Regular Written Communications. At the same time, we recognize the need for on-going communications (i.e., regardless of whether "action items" are pending). While the interagency staff work will provide an important vehicle for this communication, our outreach efforts indicate that senior-level communication is also important. The Data Council will send regular newsletters, informing other agencies of events, progress, and issues. These newsletters will be "interactive" in that contact persons for each issue will be identified, and comments/suggestions will be solicited. Any Department or working group can contribute to the newsletter. Since the meetings will focus on action items, they may not provide opportunities for communication on matters that do not appear on the agenda; the newsletter is intended to fill that gap.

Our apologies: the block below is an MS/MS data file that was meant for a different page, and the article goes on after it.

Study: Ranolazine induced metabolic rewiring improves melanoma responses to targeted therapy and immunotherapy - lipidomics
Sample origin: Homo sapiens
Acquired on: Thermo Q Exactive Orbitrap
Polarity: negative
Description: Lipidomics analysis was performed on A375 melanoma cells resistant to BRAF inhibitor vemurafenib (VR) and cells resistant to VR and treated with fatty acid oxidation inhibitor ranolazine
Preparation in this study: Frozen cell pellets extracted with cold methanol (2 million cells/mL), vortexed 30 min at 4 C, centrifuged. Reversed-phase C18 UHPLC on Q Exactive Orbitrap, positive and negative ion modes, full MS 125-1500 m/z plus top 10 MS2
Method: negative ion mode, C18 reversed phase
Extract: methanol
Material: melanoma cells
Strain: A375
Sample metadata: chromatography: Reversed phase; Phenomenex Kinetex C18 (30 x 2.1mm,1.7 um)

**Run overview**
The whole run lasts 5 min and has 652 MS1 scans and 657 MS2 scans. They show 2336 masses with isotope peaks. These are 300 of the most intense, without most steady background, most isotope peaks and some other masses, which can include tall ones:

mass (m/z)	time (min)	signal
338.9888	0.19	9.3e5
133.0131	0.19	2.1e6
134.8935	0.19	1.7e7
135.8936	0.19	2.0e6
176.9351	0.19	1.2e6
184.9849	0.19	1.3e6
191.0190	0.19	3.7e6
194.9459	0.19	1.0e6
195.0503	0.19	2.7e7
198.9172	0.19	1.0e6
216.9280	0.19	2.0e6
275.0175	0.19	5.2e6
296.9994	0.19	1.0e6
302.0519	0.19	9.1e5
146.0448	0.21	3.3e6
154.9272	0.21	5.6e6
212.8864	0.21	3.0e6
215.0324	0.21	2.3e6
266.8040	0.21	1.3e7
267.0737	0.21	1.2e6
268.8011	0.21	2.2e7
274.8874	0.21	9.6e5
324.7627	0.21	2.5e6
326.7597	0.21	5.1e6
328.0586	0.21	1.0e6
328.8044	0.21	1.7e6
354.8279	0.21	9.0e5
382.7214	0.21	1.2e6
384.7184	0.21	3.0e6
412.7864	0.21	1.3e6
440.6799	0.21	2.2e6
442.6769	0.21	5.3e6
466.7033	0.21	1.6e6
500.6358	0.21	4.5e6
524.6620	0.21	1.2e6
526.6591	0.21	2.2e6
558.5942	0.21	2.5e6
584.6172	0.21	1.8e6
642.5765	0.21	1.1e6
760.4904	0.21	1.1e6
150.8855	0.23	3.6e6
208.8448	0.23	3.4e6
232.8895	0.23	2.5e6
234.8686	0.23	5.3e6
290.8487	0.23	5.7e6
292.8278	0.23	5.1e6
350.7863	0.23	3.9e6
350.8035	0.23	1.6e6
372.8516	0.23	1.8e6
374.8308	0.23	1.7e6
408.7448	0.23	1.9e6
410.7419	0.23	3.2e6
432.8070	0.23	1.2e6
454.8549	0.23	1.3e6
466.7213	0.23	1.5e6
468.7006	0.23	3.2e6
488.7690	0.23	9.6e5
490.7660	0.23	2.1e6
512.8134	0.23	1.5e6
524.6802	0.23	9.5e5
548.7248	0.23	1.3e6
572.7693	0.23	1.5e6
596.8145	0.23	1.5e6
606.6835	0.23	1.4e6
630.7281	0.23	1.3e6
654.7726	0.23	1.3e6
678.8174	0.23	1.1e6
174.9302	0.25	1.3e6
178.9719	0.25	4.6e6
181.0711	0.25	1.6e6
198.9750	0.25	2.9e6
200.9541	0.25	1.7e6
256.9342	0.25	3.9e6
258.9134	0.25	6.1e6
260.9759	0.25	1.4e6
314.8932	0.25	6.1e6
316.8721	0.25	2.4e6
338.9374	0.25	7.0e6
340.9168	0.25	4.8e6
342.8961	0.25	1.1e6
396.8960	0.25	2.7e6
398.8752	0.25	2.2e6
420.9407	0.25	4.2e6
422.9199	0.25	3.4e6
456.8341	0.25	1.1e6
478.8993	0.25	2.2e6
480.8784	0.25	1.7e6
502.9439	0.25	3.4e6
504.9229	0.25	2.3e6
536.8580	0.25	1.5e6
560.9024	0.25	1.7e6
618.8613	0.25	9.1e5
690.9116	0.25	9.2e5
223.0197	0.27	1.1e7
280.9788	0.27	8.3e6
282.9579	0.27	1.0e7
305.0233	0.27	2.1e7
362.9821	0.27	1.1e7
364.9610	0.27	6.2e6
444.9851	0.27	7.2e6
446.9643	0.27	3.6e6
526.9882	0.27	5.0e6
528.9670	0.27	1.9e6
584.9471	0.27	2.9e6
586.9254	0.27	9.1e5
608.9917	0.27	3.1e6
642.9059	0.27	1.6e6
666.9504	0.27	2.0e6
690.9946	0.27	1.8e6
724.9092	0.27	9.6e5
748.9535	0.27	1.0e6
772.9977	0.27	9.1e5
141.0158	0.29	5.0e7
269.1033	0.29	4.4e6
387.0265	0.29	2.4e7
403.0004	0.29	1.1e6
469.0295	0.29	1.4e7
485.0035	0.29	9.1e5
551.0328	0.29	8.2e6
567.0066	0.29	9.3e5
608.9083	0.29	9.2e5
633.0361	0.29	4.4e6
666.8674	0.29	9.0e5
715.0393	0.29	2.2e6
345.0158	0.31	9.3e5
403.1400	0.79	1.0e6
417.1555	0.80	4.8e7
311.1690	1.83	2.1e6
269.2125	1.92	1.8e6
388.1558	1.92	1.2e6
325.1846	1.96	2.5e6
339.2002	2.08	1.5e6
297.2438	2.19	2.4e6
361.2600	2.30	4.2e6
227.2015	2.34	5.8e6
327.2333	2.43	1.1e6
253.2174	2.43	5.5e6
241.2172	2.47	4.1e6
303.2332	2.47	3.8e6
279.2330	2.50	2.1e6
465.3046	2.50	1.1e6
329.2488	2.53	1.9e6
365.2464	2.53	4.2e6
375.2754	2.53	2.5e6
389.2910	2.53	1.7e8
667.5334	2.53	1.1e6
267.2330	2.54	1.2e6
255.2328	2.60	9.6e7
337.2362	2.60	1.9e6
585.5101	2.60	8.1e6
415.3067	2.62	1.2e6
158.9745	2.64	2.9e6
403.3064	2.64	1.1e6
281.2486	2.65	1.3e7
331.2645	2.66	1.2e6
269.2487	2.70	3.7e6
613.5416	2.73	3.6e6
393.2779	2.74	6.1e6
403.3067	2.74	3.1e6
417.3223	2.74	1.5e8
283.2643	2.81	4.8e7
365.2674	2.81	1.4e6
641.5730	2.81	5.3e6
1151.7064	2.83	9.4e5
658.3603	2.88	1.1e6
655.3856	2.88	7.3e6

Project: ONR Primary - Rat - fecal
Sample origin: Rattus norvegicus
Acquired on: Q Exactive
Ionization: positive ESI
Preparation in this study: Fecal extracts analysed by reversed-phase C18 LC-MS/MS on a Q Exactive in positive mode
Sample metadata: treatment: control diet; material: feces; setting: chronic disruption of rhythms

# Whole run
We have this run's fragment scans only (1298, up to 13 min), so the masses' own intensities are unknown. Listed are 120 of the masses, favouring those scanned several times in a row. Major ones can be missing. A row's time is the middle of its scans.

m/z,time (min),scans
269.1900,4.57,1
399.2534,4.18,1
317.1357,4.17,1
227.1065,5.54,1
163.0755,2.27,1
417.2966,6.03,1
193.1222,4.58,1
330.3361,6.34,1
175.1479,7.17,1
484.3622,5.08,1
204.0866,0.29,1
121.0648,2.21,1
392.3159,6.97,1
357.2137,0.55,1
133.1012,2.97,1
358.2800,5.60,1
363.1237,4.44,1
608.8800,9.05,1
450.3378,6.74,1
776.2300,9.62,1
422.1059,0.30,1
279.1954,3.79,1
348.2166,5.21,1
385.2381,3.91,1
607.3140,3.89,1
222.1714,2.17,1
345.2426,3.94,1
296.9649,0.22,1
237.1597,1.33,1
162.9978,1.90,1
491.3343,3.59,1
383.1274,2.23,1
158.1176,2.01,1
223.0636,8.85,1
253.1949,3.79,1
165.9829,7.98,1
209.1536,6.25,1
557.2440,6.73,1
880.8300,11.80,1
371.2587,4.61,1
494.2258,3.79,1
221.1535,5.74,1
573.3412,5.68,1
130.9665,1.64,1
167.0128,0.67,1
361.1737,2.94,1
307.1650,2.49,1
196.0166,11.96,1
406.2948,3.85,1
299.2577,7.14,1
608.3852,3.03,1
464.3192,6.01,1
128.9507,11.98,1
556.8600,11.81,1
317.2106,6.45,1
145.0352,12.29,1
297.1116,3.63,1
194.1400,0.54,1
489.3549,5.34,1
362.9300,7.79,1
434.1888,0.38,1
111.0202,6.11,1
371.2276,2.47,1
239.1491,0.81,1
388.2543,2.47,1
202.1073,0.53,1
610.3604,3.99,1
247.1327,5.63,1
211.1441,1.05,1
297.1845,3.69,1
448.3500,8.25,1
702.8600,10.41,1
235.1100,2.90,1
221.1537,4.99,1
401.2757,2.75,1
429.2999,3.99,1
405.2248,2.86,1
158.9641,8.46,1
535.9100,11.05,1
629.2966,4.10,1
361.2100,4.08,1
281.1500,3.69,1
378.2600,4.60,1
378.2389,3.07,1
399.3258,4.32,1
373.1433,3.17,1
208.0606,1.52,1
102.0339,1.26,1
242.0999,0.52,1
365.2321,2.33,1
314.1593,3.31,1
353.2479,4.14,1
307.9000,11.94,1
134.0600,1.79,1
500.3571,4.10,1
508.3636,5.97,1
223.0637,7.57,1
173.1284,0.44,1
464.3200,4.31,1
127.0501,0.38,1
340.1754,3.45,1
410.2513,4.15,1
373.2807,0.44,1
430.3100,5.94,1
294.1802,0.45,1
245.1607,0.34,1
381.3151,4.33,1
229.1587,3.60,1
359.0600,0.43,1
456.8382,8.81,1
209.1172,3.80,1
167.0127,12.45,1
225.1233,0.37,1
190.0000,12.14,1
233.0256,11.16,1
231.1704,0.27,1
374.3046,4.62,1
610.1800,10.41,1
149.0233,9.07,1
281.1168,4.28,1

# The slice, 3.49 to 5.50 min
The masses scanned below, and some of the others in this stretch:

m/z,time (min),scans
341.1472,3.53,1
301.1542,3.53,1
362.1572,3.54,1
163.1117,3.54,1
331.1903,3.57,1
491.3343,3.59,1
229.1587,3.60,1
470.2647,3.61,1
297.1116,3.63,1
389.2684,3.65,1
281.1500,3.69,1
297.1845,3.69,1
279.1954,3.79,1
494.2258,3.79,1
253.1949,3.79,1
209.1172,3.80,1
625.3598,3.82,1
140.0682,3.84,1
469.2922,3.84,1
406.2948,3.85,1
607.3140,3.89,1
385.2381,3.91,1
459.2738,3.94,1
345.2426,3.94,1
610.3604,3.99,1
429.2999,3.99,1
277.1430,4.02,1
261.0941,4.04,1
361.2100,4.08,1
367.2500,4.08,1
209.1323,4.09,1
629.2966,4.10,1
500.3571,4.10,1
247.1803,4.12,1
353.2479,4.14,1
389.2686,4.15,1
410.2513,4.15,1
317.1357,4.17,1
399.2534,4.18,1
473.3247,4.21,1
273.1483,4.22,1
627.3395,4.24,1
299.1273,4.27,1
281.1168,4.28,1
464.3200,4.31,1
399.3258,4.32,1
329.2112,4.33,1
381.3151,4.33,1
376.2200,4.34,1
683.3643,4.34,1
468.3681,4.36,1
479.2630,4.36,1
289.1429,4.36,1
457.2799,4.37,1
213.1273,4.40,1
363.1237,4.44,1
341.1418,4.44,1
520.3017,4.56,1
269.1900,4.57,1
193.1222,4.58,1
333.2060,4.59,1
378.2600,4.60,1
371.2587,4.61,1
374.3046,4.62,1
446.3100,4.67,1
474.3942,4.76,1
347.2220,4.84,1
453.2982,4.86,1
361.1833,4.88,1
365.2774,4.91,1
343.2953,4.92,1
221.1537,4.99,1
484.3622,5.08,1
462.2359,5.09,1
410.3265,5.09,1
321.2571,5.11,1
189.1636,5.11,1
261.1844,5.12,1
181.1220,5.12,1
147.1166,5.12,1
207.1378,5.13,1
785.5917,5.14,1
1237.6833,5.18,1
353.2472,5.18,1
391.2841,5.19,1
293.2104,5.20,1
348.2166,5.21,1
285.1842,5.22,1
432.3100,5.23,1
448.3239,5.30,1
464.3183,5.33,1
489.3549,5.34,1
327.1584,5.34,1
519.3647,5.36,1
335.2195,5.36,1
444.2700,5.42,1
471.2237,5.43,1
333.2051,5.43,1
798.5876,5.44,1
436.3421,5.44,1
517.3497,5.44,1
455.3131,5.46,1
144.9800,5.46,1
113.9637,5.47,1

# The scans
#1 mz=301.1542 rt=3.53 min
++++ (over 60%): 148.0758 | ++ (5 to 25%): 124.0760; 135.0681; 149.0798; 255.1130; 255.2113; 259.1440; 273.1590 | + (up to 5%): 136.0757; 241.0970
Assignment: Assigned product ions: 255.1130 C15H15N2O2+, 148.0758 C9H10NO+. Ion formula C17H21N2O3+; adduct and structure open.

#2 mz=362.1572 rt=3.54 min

C. Staff-level Interagency Efforts

While Vice President Gore has asked HHS to lead the interagency effort on health data standards issues, there is also an ongoing effort to coordinate electronic data interchange (EDI) generally across federal Departments. The Federal EDI Standards Management Coordinating Committee (FESMCC) is an interagency body charged with a subset of data standards issues -- development and maintenance of implementation conventions (IC) for EDI applications used by federal agencies. While the FESMCC has work groups devoted to EDI for particular industries (i.e., procurement, finance), at present there is no health work group.